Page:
What convolutional neural networks see

What convolutional neural networks see

neural networks and in particular convolutional neural networks have been at the heart of many recent research projects with an artistic flavor some of the better known ones have been deep dream a neural algorithm artistic style or style transfer deep generator networks and most recently wave nets which learn to generate audio they've also been found within many practical applications so everything from self-driving cars to speech to text systems and a eyes that can play the game of Go the recent success comes from an ability to accurately recognize and describe images but the way they do this remains a mystery to most people we can get a few intuitions about what's really going on by inspecting them looking inside them and seeing how they see the world what you're looking at is a neural network which is processing my webcam in real-time it scans the image looking for patterns or what we call features the patterns look like these so some are lines or edges or gradients just really minimal multi pixel patterns things like that and these responses which we sometimes call feature Maps or activations show us the presence of those features inside of the image so in the first layer of the network we've discovered edges gradients and patterns like that things get a little more interesting when we repeat this process many times through a sequence of layers at each layer of the network we take the feature Maps from the previous layer stack them together into a new volume of data and do another round of convolution on top of them so the activation Maps in the second layer which we're looking at here are more interesting because rather than looking for patterns from the raw pixels of the original image we're now looking for patterns from the activation maps of the previous layer of the network so for example it might be able to combine vertical edges and horizontal edges to detect corners which we can think of as higher-level features as we do this process many times progressing through every layer of the network we acquire higher and higher level features or representation of the image so we go from things like edges and gradients to corners and grids to get progressively more complex features may be things like leaves or fences or door handles to get even higher level features houses cause people and so on this process of pushing data through the network over many layers of transformations is why these algorithms are sometimes called deep neural networks or deep learning the deep just means the network has many layers we finally arrive at the last layer of network we have this compact representation of the content inside of the image and we can attach one more classification layer on top of that so that we can describe accurately what's inside the image so for example if I place my phone in front of the camera it'll go ipod or if I place this water bottle in front of the camera it'll accurately detect a water bottle now it can be a bit hard to understand what the feature detectors are looking for but it turns out that there are ways and there has been some work done in the past some of the first work came from Rob Tyler and Matt Fergus in 2013 where they showed patches of actual images which caused certain feature detectors to light up another nice resource is deep visualization toolbox which was made by Jason us in Seattle and was a major inspiration for the visualization software that you saw in the last slide if you're interested in learning more about how these impressive algorithms work or even getting your hands dirty and working with them yourself using a series of practical guides and tutorials I encourage you to check out ml for a github that IO which is an in-progress free online book about machine learning for artists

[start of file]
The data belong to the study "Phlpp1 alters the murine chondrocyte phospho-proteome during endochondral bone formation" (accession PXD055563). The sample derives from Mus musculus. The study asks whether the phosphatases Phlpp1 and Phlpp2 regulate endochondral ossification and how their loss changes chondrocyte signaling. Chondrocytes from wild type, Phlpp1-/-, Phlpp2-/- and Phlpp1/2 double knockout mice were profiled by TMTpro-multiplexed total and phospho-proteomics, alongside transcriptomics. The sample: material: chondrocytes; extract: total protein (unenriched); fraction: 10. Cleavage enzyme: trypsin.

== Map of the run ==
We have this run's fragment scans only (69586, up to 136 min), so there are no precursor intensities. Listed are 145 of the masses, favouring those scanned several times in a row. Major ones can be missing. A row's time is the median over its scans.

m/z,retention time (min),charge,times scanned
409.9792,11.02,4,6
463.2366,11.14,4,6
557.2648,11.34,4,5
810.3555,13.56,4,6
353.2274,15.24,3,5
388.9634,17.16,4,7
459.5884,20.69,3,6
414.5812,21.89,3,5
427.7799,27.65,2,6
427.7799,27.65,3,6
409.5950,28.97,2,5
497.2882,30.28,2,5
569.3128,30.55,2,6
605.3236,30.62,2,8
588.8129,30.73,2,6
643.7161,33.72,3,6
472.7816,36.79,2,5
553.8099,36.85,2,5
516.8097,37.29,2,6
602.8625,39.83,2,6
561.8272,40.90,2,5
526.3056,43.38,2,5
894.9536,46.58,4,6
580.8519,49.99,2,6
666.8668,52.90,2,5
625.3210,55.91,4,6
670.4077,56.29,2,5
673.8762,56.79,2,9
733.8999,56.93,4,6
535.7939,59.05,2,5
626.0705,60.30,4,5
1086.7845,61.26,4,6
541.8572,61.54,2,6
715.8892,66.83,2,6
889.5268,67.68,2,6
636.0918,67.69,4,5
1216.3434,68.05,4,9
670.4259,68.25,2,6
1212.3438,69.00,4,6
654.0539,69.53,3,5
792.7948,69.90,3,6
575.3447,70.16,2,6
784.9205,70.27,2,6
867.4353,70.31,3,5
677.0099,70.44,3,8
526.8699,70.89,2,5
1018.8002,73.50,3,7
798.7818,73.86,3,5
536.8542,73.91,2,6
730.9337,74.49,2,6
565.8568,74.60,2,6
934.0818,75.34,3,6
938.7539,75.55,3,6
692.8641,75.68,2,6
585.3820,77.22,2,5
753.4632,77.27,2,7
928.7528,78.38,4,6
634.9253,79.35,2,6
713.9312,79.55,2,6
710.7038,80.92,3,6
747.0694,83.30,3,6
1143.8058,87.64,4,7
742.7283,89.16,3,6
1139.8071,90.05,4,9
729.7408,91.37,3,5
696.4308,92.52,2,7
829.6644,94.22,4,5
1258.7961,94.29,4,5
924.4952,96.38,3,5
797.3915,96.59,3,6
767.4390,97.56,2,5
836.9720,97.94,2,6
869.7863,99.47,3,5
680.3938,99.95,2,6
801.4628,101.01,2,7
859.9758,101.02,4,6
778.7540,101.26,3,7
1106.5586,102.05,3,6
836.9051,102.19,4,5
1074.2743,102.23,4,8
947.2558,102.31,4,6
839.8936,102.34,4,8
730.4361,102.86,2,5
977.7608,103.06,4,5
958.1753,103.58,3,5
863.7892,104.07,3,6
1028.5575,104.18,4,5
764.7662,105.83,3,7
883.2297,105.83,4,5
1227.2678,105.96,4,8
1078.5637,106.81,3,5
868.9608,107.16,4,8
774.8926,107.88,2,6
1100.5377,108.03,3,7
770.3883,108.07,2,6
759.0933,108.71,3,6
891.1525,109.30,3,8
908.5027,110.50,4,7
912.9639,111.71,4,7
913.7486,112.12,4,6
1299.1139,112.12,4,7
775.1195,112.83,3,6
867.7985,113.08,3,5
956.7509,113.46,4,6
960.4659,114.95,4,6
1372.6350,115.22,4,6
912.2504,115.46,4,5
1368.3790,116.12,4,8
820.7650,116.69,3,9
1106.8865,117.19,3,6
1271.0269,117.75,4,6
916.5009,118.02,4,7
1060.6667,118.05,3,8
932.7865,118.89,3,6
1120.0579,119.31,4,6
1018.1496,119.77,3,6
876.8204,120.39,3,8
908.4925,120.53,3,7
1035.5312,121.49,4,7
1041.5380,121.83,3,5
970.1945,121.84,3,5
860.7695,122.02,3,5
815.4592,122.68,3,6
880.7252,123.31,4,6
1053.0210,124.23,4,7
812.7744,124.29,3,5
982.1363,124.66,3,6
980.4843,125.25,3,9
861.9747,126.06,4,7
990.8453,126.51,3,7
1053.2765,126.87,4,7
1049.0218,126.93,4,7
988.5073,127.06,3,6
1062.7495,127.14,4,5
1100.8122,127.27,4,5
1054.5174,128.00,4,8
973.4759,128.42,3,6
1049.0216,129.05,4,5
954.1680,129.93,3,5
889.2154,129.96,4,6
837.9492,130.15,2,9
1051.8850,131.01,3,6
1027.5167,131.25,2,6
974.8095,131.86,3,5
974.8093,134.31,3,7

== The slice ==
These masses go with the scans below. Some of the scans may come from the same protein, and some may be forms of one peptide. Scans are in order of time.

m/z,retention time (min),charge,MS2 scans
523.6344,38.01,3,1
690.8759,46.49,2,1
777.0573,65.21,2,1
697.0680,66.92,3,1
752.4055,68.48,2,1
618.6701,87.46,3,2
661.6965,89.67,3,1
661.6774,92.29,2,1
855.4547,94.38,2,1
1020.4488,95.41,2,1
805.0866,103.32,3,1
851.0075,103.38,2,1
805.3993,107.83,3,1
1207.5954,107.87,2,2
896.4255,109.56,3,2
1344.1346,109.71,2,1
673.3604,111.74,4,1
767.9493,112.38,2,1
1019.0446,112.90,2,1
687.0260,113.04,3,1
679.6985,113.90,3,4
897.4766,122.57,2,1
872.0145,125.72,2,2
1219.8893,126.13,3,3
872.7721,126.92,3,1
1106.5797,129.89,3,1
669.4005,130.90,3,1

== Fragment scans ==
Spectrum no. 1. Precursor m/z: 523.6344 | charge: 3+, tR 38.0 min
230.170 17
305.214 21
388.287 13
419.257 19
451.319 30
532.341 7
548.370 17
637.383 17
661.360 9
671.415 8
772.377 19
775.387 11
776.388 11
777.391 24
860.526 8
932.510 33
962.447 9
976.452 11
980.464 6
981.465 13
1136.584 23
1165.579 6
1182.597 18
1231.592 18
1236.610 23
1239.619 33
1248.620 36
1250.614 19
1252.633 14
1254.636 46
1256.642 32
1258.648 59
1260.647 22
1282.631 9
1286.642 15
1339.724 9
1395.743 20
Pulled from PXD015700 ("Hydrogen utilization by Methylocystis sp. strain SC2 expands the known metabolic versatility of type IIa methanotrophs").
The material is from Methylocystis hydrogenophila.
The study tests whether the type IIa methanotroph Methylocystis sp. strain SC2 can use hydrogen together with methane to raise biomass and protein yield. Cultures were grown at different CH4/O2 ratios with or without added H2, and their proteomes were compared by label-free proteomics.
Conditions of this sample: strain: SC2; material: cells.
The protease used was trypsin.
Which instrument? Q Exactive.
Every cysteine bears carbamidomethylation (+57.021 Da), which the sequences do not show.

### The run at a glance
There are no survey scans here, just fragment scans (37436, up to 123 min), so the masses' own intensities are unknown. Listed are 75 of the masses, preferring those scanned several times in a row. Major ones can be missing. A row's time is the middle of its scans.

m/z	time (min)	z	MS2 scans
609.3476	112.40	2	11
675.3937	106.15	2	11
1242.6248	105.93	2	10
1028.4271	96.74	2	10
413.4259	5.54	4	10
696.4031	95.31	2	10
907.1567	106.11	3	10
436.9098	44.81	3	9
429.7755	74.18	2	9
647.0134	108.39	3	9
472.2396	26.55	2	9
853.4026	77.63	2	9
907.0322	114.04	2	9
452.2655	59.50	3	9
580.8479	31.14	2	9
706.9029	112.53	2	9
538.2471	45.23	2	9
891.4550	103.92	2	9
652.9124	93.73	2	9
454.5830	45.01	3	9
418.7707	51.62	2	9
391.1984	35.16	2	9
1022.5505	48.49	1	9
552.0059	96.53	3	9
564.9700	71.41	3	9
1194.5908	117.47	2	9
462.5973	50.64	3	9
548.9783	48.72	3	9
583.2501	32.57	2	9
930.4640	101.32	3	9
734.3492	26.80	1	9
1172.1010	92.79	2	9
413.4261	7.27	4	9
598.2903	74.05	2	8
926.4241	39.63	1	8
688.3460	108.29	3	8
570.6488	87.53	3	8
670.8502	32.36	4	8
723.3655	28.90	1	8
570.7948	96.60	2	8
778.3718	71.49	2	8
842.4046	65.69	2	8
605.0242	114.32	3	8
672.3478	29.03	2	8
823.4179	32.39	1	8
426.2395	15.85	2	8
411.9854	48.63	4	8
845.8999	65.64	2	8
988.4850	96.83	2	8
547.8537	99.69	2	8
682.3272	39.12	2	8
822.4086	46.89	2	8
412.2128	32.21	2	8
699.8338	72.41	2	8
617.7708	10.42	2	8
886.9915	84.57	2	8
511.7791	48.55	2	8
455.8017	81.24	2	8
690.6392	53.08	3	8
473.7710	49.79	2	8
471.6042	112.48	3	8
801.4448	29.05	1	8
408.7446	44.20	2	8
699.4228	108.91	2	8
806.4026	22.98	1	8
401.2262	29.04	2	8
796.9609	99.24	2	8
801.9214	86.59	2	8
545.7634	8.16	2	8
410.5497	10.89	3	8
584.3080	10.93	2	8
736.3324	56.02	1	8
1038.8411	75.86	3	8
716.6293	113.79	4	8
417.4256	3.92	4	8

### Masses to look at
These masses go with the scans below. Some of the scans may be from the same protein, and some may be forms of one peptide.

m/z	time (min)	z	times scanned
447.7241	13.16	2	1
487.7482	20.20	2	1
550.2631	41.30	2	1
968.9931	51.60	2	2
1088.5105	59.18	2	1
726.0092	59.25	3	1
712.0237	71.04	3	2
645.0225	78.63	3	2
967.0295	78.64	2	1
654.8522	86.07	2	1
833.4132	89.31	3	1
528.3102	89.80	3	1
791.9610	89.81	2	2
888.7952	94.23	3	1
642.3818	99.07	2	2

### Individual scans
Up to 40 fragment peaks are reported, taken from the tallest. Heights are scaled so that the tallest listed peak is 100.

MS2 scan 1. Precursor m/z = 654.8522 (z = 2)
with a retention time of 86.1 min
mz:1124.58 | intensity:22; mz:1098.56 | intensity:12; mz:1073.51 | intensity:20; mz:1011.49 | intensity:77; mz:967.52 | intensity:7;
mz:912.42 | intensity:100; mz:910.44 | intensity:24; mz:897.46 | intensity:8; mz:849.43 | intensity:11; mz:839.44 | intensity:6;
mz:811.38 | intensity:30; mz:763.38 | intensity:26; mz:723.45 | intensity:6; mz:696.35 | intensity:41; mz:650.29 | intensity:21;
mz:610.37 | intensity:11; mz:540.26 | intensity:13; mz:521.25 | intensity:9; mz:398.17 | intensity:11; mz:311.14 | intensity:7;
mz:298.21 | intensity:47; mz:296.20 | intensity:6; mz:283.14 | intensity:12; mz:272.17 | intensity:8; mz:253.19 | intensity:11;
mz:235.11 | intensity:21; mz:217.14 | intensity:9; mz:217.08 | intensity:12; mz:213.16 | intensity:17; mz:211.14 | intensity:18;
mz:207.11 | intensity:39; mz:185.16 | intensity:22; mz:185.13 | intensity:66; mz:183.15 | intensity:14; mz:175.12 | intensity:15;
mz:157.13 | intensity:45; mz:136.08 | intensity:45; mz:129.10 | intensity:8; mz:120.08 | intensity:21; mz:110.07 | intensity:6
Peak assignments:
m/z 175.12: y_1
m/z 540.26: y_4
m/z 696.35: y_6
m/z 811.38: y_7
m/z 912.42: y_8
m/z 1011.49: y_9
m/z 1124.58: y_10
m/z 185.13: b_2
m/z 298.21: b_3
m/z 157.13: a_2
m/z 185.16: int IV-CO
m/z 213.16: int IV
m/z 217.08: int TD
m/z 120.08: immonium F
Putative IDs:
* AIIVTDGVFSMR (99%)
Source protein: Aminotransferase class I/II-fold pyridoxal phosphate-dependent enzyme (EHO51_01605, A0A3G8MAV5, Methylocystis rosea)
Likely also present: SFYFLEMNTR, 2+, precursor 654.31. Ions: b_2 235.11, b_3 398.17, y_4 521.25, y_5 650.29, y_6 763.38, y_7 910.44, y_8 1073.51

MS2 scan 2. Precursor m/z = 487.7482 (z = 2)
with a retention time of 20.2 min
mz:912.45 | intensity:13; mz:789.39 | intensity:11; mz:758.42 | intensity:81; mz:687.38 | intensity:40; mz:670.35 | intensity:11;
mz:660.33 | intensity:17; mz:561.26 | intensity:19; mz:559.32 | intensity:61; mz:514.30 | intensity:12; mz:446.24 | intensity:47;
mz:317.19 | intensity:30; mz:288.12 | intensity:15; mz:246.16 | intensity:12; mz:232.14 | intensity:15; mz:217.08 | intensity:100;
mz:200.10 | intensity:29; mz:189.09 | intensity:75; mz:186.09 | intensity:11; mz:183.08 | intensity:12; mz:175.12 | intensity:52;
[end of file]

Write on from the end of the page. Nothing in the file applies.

• If people understood Youd be Over in a Day says:

    Teach the neural network to label innocent actions as imminent threats, baking cookies? More like murdering people with a hatchet, threat detected, eliminate now.

  • Raghu R says:

    Woww!! Unique video on the net. Where live video was displayed with the filters, layers and convolutions… very helpful for visualizing how neural networks work… like machine learning this is for "Human Learning" 🙂 Good one!

  • 이총명 says:

    amazing! thank you for great video

  • mark wright says:

    such a great clear video thanks!

  • dumbcreaknuller says:

    thinking is not consciousness. the self comes from the center of the brain and not from the brain lobes. the brain lobes take care of the thinking part but the center of the brain take care of the conscious part. the thinking processor complement consciousness. deep learning is already thinking but is not aware that its thinking since it does not have a center of self to act on.

  • Unknown Entity says:

    So, the reason it's called "deep" learning is simply because it has more than one layer…

  • cashphattichaddi says:


  • Al Bencomo says:

    Gene, why doesn't detect you as a person/human? It recognizes the iphone and bottle, but it classifies you as a "bow tie". why is that?

  • samu says:


  • 변정현 says:

    Zeiler, Matthew D., and Rob Fergus. "Visualizing and understanding convolutional networks." European Conference on Computer Vision. Springer International Publishing, 2014.

  • Gabriel Santana says:

    This is amazing!

  • Hugo Passarinho says:

    Hello Gene – can you share what setup you were using for this ?

  • Victor Ponomarenko says:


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